United Arab Emirates Transshipment Milestones - 1971-2009
The Risk Report
Volume 15 Number 4 (July-August 2009)
1971: The United Arab Emirates (U.A.E.) is formed by Abu Dhabi, Ajman, Dubai, Fujairah, Sharjah, and Umm al Quwain. Ras Al Khaimah joins the U.A.E. in 1972.
1972: The U.A.E. signs the Biological Weapons Convention.
1972: Port Zayed opens in Abu Dhabi. Port Rashid opens in Dubai.
1976: The U.A.E.'s first container terminal opens in Port Khalid, Sharjah.
1977: Saqr Port opens in Ras Al Khaimah.
1979: Jebel Ali Port, asserted to be the largest man-made harbor in the world, opens in Dubai.
1982: Fujairah Port opens.
1982: Alfred Hempel of West Germany sends seventy tons of heavy water from China to Dubai, from where sixty tons are forwarded to India and ten tons to Argentina. At this time India is pursuing and Argentina is interested in atomic weapons.
1983: Hempel delivers to India, via the U.A.E, fifteen tons of heavy water from Norway and 6.7 tons from the Soviet Union.
1983: Hank Slebos, of the Netherlands, reportedly tries to export a high-speed oscilloscope without a license to the U.A.E.'s Assaf Electrical Establishment. The ultimate destination is believed to be Pakistan, and in 1985 Slebos is reportedly jailed for one year for exporting strategically sensitive material.
1985: Jebel Ali Free Zone is established in Dubai. Companies are exempt from all domestic capital and ownership requirements, import and export duties, and personal and corporate taxes.
1985: According to documents from Germany's customs investigation unit, employees of Leybold-Heraeus manufacture uranium enrichment components that are sent to Dubai via Switzerland and France. French investigators reportedly allege the final recipient is Pakistan.
July - August 1985: Alfred Hempel sends to India, through the U.A.E., 6.8 tons of Soviet heavy water that could have been used to start the uninspected Dhruva reactor.
1987: Fujairah International Airport opens.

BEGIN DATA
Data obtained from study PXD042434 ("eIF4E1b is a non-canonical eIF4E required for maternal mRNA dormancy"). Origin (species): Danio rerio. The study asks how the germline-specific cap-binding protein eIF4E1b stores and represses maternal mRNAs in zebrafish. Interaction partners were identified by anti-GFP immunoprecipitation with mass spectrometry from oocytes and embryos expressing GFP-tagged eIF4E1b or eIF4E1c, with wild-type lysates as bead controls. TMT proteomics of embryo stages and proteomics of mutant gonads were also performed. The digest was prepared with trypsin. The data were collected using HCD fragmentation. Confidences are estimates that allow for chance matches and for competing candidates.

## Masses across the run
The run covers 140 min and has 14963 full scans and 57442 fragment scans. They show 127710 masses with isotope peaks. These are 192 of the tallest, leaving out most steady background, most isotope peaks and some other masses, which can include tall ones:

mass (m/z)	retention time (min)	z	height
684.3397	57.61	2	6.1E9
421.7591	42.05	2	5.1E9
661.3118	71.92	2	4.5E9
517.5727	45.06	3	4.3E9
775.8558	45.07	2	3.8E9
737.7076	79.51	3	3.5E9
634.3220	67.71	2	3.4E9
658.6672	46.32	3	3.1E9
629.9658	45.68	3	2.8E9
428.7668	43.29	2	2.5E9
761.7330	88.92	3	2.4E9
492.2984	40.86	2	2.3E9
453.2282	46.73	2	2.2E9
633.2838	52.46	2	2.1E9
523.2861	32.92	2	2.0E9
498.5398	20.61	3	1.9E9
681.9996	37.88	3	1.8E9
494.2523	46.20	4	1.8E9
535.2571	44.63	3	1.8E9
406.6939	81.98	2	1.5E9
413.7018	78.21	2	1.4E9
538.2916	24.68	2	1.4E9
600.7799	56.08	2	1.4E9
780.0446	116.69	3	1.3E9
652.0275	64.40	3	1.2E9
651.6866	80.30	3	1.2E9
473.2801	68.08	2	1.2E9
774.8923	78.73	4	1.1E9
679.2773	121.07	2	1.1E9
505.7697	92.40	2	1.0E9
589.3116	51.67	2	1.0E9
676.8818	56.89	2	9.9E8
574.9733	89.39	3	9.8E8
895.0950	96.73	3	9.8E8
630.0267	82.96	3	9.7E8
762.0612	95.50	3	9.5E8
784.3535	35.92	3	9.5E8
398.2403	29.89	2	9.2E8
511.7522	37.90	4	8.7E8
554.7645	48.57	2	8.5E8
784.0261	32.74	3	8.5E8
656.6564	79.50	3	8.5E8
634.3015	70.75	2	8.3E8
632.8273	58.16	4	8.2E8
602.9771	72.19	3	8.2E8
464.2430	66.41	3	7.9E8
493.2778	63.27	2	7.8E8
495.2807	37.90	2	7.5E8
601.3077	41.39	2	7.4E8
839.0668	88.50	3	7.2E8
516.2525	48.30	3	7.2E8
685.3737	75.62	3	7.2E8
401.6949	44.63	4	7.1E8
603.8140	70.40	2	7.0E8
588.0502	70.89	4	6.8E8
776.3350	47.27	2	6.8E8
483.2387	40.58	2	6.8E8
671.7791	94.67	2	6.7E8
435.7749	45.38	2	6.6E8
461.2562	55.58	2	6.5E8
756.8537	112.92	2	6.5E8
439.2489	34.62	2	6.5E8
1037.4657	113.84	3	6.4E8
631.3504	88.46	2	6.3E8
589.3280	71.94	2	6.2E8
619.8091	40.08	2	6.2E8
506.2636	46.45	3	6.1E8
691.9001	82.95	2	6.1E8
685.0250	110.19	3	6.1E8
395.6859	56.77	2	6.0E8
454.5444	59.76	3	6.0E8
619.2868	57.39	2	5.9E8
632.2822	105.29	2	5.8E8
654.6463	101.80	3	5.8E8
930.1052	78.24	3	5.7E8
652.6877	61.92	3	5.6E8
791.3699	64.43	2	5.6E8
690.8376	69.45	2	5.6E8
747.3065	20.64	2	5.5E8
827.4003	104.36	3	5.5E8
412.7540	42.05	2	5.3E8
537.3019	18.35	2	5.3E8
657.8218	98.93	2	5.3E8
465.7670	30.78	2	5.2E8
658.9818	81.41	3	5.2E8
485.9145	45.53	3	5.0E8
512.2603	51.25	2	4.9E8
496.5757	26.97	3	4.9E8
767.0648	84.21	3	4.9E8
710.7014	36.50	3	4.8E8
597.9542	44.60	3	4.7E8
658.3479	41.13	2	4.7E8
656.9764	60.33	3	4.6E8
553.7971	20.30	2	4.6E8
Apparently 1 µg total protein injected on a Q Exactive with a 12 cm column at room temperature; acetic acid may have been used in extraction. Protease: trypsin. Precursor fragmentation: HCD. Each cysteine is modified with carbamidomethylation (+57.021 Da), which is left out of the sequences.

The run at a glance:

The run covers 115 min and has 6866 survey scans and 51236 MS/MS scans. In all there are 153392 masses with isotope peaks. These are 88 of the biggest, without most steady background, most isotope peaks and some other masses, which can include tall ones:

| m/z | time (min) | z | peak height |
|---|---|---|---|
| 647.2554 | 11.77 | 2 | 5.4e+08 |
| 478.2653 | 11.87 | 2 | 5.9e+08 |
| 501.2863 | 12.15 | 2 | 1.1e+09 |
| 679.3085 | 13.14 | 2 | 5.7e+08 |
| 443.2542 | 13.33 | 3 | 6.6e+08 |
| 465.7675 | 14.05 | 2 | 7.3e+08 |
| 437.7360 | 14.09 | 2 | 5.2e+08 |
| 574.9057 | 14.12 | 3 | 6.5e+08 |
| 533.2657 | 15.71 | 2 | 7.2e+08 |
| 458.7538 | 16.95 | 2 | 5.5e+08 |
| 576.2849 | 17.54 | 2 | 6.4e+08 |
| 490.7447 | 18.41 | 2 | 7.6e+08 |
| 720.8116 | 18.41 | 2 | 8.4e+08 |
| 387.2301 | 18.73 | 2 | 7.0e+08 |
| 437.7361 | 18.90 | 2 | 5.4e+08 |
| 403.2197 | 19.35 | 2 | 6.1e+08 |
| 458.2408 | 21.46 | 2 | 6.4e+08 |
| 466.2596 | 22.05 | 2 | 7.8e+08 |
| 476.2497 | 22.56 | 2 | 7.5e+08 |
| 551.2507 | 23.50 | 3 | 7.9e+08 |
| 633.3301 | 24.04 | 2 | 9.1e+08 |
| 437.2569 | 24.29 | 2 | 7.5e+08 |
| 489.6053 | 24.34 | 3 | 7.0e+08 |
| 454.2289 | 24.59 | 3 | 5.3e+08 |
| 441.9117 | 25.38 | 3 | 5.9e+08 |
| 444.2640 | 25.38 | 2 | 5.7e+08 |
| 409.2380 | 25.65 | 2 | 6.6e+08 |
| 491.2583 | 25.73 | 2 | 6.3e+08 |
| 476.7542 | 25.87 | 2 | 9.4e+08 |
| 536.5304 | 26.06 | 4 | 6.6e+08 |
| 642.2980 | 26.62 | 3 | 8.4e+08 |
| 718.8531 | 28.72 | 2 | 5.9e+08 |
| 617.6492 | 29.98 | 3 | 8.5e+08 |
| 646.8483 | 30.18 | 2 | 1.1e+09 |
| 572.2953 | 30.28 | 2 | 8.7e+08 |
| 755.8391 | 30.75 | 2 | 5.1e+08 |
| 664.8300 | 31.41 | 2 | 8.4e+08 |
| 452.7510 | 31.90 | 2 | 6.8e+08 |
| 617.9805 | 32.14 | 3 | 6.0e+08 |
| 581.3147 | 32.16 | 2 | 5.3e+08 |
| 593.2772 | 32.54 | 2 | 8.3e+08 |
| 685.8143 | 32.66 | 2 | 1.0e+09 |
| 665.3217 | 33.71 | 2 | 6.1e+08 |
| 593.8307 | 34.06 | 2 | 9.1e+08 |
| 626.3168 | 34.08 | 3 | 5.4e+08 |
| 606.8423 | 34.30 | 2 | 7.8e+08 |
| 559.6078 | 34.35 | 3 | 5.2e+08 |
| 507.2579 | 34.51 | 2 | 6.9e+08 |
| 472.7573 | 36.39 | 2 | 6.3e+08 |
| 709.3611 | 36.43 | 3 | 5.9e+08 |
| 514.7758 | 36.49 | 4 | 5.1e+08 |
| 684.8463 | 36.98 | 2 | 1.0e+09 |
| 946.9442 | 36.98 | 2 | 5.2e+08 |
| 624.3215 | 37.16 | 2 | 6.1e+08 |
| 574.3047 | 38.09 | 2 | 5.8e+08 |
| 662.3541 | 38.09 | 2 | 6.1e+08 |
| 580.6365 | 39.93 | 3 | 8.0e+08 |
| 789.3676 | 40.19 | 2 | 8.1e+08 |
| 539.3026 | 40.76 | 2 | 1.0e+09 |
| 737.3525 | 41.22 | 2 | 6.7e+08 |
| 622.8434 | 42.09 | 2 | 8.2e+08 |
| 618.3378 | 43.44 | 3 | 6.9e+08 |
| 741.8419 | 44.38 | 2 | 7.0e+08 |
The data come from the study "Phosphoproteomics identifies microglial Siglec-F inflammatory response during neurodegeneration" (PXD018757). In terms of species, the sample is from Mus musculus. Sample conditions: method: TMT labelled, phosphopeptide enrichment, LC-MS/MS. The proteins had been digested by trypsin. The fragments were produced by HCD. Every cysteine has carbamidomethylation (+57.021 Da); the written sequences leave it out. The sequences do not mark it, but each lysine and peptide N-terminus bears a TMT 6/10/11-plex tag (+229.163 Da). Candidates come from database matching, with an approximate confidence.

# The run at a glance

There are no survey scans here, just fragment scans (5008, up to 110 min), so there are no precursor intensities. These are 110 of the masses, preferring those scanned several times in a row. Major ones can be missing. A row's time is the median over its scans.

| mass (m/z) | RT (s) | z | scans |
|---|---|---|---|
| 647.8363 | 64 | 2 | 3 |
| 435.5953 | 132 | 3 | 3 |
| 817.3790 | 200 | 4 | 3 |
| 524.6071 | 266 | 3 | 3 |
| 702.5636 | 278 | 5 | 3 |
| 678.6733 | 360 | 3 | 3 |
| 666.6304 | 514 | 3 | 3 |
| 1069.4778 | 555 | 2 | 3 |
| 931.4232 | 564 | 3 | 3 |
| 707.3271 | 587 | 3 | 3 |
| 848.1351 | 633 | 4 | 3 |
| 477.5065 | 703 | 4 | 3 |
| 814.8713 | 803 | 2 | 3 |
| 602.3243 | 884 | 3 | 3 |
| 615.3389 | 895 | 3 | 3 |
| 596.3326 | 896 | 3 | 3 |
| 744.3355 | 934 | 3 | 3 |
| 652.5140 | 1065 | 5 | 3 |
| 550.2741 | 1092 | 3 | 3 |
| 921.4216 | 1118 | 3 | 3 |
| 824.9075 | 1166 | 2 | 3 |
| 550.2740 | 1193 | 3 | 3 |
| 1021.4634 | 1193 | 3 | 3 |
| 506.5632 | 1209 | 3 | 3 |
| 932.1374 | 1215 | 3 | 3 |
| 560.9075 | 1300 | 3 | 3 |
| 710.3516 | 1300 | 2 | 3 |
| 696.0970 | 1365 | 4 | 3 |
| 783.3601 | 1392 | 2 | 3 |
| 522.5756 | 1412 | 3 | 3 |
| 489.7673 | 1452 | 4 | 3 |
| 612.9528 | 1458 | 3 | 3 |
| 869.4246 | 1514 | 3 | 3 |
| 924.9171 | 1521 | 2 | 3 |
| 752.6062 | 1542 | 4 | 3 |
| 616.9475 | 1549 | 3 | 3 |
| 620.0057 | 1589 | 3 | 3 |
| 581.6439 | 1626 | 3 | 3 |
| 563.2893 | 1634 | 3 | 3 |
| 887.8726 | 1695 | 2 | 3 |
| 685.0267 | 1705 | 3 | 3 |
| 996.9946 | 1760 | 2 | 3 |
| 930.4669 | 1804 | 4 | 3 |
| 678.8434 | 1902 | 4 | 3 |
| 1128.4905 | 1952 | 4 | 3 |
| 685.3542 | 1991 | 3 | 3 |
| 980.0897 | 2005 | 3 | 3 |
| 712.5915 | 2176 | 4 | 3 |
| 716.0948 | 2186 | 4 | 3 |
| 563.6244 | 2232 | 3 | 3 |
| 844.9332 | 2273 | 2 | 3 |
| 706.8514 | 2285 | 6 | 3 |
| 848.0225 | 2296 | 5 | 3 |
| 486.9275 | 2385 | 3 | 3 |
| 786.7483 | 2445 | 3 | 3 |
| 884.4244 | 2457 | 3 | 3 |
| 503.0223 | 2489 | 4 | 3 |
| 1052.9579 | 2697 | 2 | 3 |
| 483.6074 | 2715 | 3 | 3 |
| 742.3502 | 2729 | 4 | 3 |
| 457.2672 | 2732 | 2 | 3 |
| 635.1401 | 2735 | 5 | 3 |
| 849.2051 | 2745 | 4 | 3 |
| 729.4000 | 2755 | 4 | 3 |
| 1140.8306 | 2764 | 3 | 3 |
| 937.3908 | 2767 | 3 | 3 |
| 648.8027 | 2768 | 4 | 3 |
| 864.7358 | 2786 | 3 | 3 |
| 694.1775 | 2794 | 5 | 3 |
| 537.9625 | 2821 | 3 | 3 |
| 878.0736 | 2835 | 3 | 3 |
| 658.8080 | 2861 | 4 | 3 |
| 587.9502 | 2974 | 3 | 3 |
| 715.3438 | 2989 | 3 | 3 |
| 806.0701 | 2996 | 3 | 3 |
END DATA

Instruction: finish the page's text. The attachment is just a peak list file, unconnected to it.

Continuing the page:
1987: Fujairah Free Zone is established adjacent to Fujairah Port and near to Fujairah International Airport. Companies in the zone are exempt from all domestic ownership requirements and import duties on goods for re-export.
1987: Iranian officials reportedly meet associates of Abdul Qadeer (A.Q.) Khan, a Pakistani citizen, in Dubai. Iran is reportedly offered a phased supply of centrifuge drawings, as many as 2,000 centrifuges and auxiliary items, including casting equipment for manufacturing a bomb core.
1988: Ajman Free Zone is established. Companies in the zone are exempt from all domestic capital and ownership requirements, income and corporate taxes, and import and export duties.
1988: Ahmed Bin Rashed Free Zone is established in Umm Al Quwain. Companies in the zone are exempt from corporate taxes as well as import and export duties.
March 1989: A firm owned by the Indian government reportedly ships sixty tons of thionyl chloride, which can be used to manufacture mustard gas and nerve agents, to Iran via Dubai.
May - June 1989: One hundred metric tons of centrifuge-grade maraging steel are reportedly delivered from Belgium through Dubai to Iraq.
June 1989: Rheineisen Chemical Products arranges for 257 tons of thionyl chloride, a mustard gas and nerve agent precursor, to be shipped from India to Dubai's Shatif Trading Company for transshipment to Iran. Rheineisen, a West German firm owned by an Iranian family, cancels the contract amid concerns about its legitimacy, and the chemical is returned from Dubai to India. Seyed Kharim Ali Sobhani, an Iranian diplomat who had brokered three shipments of thiodiglycol (a precursor of mustard gas) from the U.S to Iran between 1987 and 1988, is reportedly implicated in the deal.